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The Whole Of Me

Alex Sobel is a psychiatric nurse living in Toledo, OH. His writing has appeared in publications such as Electric Literature, The Saturday Evening Post Online, Dark Matter Magazine, and Hippocampus Magazine.

***********Editor's Note: Triggering (themes of abuse)************
Mark is dead for three months when he starts contacting me.
The texts come when I'm in the middle of something, half asleep, driving, a meeting at work. I feel the vibration in my pocket, know it's him.
The texts are short. He tells me hello, tells me he misses me, asks me how I am.
Hope you're not still mad me, he says.
I ask him questions: how are you doing this? Aren't you dead? Why won't you leave me alone?
I'm here, is all he says in reply. I'm still here.
Go to see someone, my mom says when I tell her about Mark, the texts, how he haunts me. You need to start getting over him, a therapist can help with that.
Help with seeing a dead man? I think, but I realize the metaphor, Occam's razor and all that, the simplest explanation. In this case: don't blame the man who died for what he's done, that's complicated, that's messy. Instead, blame the victim.
Blame me.
Sometimes I scroll up in the text chat. An entire relationship documented, three years of ups and downs.
No, no. That's what I said when Mark was alive, to my mom, my friends, back when I had them, before I forced everyone out, everyone but him.
I would say that there were good times and bad, just like any other relationship. I blamed myself for not being able to tell the truth to myself, nonetheless anyone else.
I'm dozing off in front of Netflix, feel the vibration.
Just wanted to say I miss you, he says.
Did you ever feel bad? I ask. Or did you just want to control me?
A smiley emoji, the expression feeling distant somehow, as if to tell me that this is something I could never know, like I'm a child asking about sex or politics.
I'm still here, he says. Always.
When I go to close out Netflix I see that the account still has both of our names on it.
I delete his name, hyperventilate until I fall asleep, blissfully dream of nothing, of no one.
Why don't you delete the old text messages? the therapist says. Being asked to give a reason feels like an attack, like I'm being asked to wipe clean everything he did to me. I want to ask why my trauma is my proof, why my abuser can die but my pain gets to live forever.
I don't know, is all I can manage to say to the therapist. I just don't feel like I can.
Not yet.
I play a phone game sometimes, birds flying across the screen, obstacles to avoid. I used to play it to relieve stress when sitting in waiting rooms, when unwinding before bed. Whenever I play it now, Mark's texts interrupt, crowd my peripheral. It gives me the urge to lose on purpose, to explode in a puff of smoke over and over.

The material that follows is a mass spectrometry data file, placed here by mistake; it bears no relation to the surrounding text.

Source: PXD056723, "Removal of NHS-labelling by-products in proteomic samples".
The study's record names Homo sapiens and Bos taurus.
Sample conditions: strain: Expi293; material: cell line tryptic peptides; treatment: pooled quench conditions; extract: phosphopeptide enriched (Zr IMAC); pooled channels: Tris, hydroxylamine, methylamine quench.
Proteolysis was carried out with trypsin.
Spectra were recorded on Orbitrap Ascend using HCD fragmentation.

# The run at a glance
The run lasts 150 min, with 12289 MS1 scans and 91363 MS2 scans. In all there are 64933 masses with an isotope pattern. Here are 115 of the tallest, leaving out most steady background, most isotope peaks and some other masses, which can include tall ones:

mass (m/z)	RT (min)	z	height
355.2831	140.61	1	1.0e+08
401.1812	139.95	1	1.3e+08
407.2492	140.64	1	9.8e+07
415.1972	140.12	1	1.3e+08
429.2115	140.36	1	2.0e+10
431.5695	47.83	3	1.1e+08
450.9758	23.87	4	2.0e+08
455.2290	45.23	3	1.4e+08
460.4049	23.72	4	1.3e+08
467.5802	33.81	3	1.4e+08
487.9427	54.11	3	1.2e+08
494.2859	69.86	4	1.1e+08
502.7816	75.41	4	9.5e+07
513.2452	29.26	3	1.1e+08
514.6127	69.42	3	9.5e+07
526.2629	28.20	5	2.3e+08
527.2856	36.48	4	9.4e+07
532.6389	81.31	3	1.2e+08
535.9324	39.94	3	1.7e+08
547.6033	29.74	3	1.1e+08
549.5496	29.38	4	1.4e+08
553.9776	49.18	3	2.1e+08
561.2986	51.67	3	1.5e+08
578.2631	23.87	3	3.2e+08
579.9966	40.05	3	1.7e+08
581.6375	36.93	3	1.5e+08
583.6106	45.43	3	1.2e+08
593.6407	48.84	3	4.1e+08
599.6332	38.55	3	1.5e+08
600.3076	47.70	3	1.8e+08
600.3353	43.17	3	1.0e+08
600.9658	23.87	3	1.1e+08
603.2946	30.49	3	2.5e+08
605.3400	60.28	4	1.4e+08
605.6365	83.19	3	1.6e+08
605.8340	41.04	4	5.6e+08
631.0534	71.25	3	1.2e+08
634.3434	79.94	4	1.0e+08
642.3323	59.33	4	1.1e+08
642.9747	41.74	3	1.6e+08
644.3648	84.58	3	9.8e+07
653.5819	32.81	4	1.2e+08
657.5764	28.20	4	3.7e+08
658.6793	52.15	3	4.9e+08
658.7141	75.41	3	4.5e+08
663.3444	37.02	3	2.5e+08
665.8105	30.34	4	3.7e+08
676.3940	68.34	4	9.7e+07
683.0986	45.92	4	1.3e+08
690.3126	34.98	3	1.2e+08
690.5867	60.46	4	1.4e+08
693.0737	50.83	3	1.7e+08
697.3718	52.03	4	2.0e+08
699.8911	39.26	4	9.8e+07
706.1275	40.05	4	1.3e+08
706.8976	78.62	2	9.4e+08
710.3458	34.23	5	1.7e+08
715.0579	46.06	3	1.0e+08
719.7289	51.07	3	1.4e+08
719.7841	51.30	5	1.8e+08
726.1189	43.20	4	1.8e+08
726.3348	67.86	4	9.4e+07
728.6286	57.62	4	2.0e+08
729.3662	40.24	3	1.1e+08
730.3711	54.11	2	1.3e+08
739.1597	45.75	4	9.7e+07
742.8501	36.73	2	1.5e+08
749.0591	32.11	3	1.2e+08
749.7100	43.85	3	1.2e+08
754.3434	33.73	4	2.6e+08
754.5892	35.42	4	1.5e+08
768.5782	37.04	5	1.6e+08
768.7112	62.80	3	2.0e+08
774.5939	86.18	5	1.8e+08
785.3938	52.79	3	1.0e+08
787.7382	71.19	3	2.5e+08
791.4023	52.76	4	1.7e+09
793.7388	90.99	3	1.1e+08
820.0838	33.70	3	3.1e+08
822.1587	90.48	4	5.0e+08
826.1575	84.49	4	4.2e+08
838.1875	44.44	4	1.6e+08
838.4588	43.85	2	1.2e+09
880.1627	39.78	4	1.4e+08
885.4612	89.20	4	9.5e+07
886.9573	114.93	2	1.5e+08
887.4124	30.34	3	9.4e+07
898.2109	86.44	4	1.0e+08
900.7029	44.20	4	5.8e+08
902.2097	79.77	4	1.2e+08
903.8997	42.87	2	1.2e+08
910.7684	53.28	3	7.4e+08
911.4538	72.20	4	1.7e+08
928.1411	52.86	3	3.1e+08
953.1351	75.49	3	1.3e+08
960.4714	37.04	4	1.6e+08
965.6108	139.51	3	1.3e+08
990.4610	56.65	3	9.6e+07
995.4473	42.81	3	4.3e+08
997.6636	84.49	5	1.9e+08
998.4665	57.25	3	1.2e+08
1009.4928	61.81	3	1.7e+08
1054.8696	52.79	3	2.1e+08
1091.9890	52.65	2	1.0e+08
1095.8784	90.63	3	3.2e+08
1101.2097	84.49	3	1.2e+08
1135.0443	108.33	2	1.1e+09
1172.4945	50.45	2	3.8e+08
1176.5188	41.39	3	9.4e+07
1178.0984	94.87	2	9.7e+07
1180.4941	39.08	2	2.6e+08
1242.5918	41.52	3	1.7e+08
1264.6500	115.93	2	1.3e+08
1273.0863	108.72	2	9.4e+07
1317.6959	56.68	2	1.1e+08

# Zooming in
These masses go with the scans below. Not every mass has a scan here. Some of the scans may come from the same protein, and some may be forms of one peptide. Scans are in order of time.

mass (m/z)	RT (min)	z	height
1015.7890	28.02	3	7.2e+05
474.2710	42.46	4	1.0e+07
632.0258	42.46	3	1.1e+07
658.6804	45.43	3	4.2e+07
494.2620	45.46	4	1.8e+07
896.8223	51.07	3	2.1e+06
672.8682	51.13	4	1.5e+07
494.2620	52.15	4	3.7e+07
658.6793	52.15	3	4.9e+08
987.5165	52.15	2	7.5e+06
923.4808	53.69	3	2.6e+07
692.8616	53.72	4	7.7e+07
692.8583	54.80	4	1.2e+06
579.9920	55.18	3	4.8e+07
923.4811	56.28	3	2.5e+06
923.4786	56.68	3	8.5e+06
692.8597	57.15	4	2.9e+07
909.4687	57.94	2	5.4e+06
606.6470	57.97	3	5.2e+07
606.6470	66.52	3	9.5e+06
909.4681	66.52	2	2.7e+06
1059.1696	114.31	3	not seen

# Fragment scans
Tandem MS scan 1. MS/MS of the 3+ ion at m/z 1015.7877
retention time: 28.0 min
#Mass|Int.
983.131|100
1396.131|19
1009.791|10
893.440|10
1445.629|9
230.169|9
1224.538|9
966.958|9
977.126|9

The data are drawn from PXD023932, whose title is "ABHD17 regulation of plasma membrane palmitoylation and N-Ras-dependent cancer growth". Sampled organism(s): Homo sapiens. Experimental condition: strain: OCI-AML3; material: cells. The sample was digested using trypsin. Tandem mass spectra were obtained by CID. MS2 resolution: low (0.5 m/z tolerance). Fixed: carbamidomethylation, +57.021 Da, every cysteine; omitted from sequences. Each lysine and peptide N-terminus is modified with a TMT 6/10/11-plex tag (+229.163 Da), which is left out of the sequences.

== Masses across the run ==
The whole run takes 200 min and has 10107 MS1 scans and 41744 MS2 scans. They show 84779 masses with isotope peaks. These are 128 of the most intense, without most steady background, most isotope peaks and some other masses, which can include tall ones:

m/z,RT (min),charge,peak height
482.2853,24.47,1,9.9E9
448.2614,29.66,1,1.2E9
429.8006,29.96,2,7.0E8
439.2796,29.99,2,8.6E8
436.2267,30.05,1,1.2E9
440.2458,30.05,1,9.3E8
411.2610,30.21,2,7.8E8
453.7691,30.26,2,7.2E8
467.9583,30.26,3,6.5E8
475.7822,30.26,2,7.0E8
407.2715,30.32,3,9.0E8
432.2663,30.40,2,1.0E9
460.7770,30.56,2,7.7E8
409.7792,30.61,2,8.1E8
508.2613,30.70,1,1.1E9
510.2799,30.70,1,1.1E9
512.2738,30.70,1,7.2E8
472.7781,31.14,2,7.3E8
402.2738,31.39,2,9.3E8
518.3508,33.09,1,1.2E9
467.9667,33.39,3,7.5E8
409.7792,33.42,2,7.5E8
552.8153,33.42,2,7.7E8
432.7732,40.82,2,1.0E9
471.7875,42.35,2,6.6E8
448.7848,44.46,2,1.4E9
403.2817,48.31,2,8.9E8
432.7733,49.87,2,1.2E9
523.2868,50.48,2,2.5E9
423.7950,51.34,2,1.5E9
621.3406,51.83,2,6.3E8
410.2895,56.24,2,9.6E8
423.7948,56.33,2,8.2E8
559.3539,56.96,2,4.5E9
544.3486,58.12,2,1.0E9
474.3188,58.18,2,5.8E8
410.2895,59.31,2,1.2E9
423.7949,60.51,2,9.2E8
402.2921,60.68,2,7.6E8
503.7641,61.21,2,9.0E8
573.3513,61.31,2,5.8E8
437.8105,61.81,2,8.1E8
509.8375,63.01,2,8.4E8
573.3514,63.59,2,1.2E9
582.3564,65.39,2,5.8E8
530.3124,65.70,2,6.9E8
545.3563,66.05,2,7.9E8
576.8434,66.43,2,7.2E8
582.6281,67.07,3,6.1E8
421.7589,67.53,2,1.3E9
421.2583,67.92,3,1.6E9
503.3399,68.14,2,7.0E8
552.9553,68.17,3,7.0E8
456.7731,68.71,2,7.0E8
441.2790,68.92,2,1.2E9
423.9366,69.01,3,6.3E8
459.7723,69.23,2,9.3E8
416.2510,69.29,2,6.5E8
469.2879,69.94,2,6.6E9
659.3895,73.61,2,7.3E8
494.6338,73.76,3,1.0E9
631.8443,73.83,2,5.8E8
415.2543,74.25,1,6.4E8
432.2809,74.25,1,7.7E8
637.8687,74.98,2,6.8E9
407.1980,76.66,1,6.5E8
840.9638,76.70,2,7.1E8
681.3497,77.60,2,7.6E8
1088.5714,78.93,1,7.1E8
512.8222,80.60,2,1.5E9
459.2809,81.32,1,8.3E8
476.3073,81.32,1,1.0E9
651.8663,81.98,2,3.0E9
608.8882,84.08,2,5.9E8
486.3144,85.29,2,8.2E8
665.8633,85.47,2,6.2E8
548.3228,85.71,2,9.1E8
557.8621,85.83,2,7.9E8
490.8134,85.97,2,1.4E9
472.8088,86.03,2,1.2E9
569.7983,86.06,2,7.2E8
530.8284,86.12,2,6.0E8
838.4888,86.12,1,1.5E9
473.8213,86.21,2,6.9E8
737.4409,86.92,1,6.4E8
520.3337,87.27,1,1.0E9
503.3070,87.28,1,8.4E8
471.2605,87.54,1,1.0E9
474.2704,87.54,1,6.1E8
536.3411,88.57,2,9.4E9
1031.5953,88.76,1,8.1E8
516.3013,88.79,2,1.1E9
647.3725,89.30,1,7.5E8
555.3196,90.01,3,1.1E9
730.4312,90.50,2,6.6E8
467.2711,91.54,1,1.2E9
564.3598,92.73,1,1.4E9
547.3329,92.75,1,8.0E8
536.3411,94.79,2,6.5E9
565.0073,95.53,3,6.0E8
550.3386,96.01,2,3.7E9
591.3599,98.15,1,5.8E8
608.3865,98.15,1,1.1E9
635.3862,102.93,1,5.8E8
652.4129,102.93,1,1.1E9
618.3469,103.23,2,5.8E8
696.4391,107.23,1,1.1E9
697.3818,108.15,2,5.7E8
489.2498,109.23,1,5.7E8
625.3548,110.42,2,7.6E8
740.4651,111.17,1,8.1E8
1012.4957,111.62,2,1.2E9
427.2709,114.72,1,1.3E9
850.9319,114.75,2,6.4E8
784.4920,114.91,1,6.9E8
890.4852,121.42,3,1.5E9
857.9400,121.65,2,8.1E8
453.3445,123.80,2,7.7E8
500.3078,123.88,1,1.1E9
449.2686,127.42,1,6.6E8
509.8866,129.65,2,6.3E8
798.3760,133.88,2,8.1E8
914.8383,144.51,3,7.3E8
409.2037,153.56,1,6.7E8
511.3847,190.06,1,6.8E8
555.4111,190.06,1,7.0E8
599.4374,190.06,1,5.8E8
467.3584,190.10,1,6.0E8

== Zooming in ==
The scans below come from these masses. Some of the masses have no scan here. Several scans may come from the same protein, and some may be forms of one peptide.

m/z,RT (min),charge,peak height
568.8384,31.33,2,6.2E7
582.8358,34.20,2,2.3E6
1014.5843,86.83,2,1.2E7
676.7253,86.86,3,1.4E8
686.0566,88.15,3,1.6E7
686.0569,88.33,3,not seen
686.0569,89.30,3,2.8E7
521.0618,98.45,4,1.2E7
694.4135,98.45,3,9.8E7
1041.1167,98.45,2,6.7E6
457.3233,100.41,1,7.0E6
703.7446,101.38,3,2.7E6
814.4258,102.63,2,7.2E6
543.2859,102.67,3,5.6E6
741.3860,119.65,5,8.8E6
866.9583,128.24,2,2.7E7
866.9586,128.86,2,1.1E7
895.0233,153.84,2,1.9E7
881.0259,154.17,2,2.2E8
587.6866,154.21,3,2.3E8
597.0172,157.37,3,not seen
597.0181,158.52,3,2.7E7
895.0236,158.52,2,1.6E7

I want to say there's a breakthrough moment, a singular realization that changes everything.
But it's slow. I start responding less. Not even on purpose, I just get busy. Work picks up, I start talking to friends more, the ones who I'd been cut off from. So, I barely register Mark's name on my home screen, just a name among names.
Even with the thread still there, he gets slowly pushed down underneath those other names, my friends, mom, my boss, my new boyfriend.
With it, the reminder fades, but never goes away. Why he was an abuser, why I didn't cry at his funeral, why I still can't stand loud noises.
But no matter what, he'll still be gone.
When it hits me, flooding back, pain in deep, waves, I tell myself, like a mantra, something to be repeated until habit:
He's gone. He's gone. He's gone.
And then one day, it doesn't seem like such an insurmountable task, the way through clear, like it had always been there, like I just hadn't looked closely enough. I pull out my phone, find the thread with his name. I'm still here, I text him, then block the number, delete the thread.
It's not the end, of course. But after, as I go about my day, I still repeat the words in my head, a new mantra. One that isn't about him at all, one that claims me for me, one that keeps me for myself.
I'm here, I think, taking a step forward, then another, then another.
I'm here.
I'm here.
I'm here.
The End
This story was first published on Tuesday, May 31st, 2022


Author Comments

It occurred to me how impossible it seemed to completely remove abusive people from your life when they're on your social media, in your emails, on your streaming accounts. These all act as reminders that pop up when you least expect it, almost asking you to go back to the way things were. And with this, I couldn't stop thinking about how the decision to leave someone behind isn't a single decision, but a series of small choices, something continuous.

- Alex Sobel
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